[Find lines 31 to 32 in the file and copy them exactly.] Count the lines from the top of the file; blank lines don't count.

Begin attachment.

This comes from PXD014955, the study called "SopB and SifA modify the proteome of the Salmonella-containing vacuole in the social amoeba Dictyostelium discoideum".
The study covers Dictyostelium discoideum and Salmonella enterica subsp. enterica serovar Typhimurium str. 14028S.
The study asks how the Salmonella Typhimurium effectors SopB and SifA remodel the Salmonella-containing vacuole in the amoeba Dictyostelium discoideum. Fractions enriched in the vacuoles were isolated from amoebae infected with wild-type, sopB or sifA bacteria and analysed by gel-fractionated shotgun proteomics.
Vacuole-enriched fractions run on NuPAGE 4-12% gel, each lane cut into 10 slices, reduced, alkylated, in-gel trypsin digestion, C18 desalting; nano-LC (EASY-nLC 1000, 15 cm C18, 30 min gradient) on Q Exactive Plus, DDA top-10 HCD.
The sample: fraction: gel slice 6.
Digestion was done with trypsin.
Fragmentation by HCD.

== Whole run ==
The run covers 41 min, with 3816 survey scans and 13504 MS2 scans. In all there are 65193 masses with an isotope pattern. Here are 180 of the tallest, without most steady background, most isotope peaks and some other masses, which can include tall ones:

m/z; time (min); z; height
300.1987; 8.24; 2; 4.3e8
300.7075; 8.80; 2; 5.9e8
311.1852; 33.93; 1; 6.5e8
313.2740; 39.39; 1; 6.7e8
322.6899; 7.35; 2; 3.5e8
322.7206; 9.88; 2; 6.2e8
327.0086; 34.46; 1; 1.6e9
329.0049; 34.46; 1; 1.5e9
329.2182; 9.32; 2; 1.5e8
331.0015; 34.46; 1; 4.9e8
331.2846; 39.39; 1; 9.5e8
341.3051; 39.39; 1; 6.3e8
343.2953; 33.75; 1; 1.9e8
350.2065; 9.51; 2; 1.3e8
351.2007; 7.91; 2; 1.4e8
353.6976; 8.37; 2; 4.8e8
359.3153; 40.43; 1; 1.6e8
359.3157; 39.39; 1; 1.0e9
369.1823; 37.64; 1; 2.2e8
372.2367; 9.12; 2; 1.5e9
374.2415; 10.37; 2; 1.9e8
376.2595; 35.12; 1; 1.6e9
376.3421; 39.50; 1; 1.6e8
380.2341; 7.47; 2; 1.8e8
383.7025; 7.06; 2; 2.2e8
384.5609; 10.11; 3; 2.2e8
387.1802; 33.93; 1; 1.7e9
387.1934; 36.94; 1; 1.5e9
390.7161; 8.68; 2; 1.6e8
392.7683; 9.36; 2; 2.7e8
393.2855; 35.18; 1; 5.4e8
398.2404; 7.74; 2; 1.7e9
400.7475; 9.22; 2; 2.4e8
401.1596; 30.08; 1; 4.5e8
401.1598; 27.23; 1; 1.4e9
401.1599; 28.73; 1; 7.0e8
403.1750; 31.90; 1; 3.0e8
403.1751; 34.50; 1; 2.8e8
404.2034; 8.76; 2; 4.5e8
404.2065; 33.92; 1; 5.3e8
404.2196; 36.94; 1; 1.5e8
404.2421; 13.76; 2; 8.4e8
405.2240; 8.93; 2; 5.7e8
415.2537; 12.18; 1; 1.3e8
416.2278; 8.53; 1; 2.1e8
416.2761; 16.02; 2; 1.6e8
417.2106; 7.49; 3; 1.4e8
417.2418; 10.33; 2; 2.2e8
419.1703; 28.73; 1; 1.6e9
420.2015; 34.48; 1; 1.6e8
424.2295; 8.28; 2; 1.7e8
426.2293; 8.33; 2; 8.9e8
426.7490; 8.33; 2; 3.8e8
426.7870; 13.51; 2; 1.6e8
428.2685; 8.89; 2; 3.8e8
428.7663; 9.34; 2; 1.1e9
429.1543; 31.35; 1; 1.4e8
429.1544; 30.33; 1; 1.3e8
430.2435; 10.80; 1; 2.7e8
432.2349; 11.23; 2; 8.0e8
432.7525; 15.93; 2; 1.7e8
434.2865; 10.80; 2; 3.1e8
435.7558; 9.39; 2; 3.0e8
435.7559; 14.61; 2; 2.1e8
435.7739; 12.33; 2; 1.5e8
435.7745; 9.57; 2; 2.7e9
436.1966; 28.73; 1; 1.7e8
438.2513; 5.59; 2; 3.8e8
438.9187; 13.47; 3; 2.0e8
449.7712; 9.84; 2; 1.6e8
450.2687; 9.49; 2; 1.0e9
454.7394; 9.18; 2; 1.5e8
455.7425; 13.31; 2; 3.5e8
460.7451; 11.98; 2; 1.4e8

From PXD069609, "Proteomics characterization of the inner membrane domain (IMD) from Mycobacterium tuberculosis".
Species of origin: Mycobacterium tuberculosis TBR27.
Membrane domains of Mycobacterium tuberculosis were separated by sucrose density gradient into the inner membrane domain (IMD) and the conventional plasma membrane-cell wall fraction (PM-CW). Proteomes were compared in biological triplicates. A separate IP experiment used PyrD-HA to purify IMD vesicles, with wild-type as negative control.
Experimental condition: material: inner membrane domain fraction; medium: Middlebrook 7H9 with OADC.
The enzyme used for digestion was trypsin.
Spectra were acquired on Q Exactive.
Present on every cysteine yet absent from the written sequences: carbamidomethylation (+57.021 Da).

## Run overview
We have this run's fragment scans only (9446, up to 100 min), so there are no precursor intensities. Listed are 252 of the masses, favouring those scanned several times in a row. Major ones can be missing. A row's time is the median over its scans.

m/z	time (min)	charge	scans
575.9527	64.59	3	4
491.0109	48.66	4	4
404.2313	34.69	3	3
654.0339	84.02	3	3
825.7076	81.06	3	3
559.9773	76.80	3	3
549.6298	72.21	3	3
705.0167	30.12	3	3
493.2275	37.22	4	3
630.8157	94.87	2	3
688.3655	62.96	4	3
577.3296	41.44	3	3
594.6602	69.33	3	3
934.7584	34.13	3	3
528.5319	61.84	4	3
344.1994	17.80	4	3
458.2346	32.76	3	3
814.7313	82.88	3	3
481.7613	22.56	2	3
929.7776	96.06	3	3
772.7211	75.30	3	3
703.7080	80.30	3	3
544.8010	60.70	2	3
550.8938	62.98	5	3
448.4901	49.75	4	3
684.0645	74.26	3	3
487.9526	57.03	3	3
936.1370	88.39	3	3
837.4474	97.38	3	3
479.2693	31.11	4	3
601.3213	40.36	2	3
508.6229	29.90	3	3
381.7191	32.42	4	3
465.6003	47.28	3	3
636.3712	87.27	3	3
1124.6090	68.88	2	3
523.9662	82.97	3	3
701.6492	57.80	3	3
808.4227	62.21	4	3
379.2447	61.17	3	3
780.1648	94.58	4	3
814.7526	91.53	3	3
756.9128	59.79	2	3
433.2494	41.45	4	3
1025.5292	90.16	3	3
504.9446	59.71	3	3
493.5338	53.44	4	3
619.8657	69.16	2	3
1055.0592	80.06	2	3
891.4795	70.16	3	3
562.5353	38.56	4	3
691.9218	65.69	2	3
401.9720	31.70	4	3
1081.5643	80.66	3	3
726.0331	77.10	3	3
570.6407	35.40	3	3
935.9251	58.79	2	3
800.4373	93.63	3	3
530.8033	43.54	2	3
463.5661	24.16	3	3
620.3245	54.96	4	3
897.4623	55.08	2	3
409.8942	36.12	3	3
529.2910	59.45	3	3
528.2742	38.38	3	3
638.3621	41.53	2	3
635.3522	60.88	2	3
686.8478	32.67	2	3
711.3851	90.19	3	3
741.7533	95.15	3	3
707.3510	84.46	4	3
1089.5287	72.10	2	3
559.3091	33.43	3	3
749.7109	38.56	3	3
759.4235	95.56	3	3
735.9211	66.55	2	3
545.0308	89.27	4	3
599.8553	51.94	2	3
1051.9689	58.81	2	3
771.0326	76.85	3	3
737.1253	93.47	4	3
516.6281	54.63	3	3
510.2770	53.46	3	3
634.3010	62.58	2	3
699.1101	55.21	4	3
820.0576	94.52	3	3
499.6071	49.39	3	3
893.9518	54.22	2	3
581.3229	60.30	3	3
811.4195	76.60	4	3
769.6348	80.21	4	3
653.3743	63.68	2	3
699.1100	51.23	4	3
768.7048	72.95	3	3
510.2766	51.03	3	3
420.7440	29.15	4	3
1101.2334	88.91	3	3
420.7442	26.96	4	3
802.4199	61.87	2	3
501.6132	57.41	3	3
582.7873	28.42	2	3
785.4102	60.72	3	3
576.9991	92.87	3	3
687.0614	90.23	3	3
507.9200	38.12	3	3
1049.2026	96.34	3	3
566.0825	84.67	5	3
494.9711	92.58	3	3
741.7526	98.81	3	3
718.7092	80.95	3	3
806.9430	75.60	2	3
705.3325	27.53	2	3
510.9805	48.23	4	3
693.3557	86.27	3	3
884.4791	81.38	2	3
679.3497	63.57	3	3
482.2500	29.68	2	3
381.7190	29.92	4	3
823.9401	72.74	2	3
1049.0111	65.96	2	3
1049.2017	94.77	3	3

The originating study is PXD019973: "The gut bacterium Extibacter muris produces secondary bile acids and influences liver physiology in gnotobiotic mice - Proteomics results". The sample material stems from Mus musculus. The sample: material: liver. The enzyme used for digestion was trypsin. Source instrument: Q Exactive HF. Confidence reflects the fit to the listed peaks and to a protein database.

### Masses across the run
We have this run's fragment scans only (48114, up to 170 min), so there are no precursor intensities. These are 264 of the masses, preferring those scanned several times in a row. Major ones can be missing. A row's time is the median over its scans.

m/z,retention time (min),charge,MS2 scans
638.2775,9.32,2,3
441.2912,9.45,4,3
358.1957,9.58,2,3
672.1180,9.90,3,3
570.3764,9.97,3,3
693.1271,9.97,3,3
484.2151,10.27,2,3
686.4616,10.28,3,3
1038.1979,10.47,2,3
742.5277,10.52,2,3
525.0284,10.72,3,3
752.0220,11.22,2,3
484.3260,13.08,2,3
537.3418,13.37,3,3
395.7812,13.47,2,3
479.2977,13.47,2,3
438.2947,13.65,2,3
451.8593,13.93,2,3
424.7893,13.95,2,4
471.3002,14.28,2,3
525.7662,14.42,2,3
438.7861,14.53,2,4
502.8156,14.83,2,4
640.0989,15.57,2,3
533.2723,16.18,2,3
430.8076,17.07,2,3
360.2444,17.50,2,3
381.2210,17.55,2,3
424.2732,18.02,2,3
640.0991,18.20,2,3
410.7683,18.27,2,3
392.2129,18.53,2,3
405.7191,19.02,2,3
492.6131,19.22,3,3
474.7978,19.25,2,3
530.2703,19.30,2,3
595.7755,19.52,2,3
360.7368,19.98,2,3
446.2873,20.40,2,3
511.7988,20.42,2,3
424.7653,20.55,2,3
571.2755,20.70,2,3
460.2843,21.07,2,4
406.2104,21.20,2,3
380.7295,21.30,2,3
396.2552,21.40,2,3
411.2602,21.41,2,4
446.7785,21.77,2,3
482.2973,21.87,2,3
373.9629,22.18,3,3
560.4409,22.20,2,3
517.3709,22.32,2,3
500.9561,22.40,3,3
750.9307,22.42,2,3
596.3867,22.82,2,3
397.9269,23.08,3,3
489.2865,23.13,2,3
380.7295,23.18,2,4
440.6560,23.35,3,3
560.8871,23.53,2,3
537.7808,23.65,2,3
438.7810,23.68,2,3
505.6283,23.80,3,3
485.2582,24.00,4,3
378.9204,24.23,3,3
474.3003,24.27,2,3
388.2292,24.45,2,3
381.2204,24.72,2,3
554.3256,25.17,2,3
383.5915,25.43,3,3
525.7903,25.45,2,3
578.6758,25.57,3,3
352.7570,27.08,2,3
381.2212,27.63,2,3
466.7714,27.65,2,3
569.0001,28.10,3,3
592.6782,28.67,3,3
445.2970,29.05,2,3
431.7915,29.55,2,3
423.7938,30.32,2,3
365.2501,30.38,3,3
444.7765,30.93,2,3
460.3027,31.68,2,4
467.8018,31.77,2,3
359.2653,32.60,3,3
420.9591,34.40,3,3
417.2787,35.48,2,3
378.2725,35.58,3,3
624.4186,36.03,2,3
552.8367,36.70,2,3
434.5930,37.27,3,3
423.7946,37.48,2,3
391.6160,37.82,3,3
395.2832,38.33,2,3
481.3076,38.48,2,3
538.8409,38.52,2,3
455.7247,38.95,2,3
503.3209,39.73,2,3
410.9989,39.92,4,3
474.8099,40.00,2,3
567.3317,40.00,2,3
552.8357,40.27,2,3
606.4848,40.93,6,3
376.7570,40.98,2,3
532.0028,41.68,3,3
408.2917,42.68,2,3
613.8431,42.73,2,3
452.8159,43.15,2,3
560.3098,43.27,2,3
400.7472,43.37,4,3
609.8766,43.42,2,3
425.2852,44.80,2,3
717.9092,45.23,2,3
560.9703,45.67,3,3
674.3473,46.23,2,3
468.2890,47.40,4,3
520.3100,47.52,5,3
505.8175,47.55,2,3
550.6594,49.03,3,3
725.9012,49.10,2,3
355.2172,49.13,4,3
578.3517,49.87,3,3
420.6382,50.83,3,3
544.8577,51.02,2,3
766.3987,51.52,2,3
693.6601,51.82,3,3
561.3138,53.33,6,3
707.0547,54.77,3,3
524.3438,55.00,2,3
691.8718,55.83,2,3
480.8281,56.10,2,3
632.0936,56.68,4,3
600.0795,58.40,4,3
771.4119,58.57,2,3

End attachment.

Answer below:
374.2415; 10.37; 2; 1.9e8
376.2595; 35.12; 1; 1.6e9